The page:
Chord Patterns: Diatonic Chords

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by Conrad Albrecht

You learned about the tonic chord in our article Chord Patterns: Home and Away. Now let's learn about some more chords: the diatonic chords.

Most chords in most songs are diatonic chords; in fact, many songs use nothing but diatonic chords. So, what is a diatonic chord?

A diatonic chord is a chord which uses only notes from the "current scale".


(Before continuing, you should understand half-steps, whole-steps and the 12 chromatic tones; see Theory Basics: 12 Chromatic Tones.)

To review, these are the 12 chromatic tones:


A scale is just a collection of tones selected from these 12 chromatic tones. Usually, the tones in a scale are no more than 2 (or occasionally 3) half-steps apart; otherwise it doesn't "sound like a scale". Some scales are much more popular than others, and these popular scales have names.

For example, here are the tones in a Bb major scale (click the notes one at a time, from left to right, to hear the scale):

Bb      C       D      Eb      F       G       A      Bb

Notice that this scale, the Bb major scale, has 7 different tones; it's common practice to repeat the 1st tone (Bb in this case) again at the end to "finish off" the scale on its home tone.

Basic Diatonic Triads

So, say you're writing a song in the key of Bb major, using notes from the Bb major scale. Then the "current scale" is the Bb major scale, and diatonic chords are any chords which use only notes from the Bb major scale.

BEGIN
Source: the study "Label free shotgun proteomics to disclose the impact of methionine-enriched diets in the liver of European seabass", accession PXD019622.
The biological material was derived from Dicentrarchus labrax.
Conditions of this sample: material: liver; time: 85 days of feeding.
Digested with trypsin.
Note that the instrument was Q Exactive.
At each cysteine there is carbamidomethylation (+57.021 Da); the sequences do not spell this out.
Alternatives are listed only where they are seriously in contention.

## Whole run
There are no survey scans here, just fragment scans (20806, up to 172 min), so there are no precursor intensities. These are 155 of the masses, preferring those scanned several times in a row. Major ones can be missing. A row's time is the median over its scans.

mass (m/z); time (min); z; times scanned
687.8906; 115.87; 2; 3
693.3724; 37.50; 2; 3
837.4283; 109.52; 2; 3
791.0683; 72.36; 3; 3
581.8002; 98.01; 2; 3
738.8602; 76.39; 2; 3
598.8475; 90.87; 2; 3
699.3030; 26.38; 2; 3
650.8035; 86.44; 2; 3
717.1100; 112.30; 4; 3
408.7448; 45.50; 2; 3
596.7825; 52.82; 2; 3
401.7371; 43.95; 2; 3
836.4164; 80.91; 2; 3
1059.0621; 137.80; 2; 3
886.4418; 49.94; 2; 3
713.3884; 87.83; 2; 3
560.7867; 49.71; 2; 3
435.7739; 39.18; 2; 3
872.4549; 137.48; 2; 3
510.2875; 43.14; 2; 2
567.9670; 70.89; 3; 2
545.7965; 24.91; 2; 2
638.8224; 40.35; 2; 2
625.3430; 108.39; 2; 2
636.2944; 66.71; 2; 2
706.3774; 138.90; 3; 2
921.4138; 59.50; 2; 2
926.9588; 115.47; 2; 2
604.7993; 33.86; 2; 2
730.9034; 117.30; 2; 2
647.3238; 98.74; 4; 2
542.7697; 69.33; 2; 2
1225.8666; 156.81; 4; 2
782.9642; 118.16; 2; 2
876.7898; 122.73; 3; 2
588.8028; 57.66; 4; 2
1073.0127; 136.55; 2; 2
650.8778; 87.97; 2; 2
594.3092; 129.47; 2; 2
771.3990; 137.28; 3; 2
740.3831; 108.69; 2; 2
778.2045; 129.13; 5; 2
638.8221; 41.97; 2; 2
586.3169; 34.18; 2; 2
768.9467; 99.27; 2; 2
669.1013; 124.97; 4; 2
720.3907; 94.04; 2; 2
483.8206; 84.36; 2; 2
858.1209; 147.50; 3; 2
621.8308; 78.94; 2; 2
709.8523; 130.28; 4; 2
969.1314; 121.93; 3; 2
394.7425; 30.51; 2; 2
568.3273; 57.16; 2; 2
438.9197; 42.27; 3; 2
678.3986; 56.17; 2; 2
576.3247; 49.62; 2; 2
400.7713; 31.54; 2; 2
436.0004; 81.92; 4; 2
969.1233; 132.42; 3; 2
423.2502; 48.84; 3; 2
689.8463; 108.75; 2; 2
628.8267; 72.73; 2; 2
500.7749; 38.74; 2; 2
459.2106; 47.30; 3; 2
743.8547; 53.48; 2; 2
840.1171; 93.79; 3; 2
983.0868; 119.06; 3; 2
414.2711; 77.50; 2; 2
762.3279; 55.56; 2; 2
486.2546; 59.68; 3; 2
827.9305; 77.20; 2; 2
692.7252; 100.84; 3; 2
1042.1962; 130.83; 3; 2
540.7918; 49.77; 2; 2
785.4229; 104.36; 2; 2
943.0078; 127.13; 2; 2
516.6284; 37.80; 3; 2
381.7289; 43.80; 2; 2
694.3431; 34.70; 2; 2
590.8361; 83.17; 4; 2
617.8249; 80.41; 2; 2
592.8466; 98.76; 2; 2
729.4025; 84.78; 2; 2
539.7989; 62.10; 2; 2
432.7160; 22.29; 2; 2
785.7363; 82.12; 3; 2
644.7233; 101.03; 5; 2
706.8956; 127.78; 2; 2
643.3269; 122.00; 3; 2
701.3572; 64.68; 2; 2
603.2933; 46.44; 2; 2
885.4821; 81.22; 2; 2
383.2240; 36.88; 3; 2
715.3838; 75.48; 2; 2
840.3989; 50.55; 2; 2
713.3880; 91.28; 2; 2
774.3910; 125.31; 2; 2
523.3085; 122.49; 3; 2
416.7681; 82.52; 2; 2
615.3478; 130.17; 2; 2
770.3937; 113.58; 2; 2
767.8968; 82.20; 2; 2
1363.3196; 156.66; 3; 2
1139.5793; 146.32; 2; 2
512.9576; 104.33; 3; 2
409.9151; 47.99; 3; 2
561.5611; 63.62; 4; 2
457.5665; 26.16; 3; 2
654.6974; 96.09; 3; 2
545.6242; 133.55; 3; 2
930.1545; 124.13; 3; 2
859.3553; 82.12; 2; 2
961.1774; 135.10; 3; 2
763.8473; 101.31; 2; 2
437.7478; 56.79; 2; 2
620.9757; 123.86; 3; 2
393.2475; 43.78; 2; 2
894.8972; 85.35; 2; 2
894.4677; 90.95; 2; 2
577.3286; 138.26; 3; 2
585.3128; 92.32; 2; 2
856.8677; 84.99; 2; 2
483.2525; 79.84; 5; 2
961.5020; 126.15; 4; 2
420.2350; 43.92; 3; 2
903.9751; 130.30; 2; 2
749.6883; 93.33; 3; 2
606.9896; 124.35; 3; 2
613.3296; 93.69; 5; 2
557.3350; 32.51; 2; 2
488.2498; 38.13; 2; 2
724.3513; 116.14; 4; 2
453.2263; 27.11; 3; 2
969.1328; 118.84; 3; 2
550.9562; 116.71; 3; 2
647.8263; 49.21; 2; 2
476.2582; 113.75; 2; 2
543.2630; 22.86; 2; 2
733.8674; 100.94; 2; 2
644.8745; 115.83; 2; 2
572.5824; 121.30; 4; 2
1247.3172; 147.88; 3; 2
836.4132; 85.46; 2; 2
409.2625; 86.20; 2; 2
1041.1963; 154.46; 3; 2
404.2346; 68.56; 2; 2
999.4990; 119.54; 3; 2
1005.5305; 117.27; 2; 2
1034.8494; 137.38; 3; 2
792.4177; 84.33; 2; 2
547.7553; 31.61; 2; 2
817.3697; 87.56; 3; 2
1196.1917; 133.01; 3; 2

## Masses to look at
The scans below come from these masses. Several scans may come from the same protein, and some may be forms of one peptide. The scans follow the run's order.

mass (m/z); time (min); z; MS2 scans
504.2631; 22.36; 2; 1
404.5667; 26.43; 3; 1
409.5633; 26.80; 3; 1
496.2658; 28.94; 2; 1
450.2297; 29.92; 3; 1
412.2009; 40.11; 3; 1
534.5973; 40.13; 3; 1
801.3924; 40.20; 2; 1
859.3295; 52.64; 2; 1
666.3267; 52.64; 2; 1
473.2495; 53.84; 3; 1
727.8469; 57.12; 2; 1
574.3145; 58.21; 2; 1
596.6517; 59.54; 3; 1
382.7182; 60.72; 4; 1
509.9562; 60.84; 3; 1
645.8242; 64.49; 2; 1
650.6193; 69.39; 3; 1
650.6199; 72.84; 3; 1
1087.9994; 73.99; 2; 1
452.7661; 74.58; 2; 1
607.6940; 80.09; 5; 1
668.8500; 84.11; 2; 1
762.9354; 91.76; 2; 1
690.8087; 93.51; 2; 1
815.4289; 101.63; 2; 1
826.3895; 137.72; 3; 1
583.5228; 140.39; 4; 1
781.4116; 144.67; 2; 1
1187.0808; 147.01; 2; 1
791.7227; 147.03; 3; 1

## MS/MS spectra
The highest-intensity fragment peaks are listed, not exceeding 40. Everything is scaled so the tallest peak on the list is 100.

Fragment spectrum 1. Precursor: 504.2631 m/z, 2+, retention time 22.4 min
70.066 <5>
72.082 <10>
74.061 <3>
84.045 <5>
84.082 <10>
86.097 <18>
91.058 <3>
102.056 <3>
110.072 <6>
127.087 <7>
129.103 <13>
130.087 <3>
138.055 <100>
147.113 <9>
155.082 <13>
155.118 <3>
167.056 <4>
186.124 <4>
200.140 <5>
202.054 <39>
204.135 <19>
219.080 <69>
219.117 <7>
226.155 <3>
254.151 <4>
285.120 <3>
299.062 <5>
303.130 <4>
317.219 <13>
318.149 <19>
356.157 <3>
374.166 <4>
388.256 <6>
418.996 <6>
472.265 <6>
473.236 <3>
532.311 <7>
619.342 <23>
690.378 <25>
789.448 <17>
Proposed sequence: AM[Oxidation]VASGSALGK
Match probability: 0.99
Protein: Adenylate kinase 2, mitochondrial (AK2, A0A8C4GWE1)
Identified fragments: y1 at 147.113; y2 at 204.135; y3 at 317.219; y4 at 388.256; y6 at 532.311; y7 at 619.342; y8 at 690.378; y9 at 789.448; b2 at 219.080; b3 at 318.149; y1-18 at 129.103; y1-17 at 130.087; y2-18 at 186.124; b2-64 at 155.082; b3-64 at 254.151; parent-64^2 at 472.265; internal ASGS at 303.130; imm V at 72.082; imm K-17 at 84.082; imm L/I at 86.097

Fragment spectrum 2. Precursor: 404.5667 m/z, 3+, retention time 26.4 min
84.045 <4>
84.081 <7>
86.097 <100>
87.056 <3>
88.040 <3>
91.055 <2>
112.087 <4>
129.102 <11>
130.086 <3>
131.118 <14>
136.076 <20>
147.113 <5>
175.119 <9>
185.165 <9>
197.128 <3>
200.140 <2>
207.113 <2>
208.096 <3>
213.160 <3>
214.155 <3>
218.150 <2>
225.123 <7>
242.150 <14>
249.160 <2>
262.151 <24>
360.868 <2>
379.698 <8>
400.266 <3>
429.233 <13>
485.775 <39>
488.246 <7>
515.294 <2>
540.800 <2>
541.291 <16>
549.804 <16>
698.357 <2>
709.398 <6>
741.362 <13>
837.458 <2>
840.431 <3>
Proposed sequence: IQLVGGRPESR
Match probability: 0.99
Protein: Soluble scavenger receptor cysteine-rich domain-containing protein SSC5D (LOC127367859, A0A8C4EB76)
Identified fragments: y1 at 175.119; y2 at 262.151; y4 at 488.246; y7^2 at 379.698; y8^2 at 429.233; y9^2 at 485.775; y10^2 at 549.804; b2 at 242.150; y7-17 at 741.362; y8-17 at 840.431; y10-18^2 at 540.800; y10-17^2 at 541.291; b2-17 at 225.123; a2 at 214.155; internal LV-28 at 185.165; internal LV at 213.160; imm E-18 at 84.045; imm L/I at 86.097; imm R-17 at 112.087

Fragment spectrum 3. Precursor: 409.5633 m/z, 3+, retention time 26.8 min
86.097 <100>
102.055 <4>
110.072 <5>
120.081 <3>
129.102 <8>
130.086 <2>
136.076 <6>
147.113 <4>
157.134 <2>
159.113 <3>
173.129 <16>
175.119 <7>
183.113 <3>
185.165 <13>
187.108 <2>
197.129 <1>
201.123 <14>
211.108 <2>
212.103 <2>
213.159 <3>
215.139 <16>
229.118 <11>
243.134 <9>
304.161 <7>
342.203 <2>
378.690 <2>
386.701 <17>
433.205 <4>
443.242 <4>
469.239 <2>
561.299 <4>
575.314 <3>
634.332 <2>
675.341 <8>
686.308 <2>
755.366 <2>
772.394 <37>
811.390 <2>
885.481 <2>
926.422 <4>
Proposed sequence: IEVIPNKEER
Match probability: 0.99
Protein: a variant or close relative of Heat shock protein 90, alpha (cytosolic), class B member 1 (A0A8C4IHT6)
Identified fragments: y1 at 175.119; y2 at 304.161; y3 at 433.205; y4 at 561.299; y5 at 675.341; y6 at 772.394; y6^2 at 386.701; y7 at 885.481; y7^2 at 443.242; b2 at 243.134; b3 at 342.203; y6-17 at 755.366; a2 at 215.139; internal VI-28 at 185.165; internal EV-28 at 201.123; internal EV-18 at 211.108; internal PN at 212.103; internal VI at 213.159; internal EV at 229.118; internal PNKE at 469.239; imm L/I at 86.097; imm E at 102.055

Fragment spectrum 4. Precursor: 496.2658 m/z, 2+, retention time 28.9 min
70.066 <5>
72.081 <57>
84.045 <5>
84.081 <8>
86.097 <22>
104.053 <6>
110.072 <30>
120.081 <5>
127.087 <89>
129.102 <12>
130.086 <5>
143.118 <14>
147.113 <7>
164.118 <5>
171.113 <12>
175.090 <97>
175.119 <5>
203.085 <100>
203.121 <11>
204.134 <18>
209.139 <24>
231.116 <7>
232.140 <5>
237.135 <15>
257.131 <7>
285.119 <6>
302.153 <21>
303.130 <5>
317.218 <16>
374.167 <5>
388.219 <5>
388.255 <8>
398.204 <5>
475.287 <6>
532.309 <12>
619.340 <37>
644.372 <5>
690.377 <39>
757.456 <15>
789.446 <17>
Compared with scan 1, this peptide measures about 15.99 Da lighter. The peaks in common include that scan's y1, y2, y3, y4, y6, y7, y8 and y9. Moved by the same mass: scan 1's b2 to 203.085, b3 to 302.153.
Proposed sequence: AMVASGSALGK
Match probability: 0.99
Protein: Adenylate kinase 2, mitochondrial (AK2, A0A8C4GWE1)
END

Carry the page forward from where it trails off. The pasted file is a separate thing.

The most basic diatonic chords are 3-note chords (triads) made from alternating notes from the scale. So our 1st diatonic chord consists of the 1st, 3rd, and 5th notes of the Bb major scale:

Bb    C     D     Eb     F     G   A

These 3 notes (Bb, D, F) form the chord known as the Bb major triad (or just the "Bb chord").

The next diatonic triad from our Bb major scale is made from the 2nd, 4th, and 6th notes:

Bb     C     D    Eb    F     G     A

These 3 notes (C, Eb, G) form a Cm chord ("C minor triad").

Roman Numeral Chord Symbols

When we think about how a chord works in a certain key, the exact name of the chord (like "C minor") isn't most important. More important is to describe how the chord relates to the key, for example, "the minor triad built on the 2nd note of the key's scale". To show this chord function we use Roman numeral chord symbols. For example, in the key of Bb, if we use a Cm chord, the Cm chord's Roman numeral symbol is:


This IIm symbol shows that the chord is a minor triad built on the 2nd note of the key's scale.

Since every major scale has seven different tones, and we can build a basic triad starting on any of these tones, this means that there are seven basic diatonic triads in any major key. Here are their Roman symbols:

I    IIm    IIIm     IV    V     VIm    VII dim.

Note: I'm using the Roman chord-symbol system from Berklee College of Music. There is another "classical" system which is somewhat different; for example, it uses a ii symbol where Berklee uses IIm.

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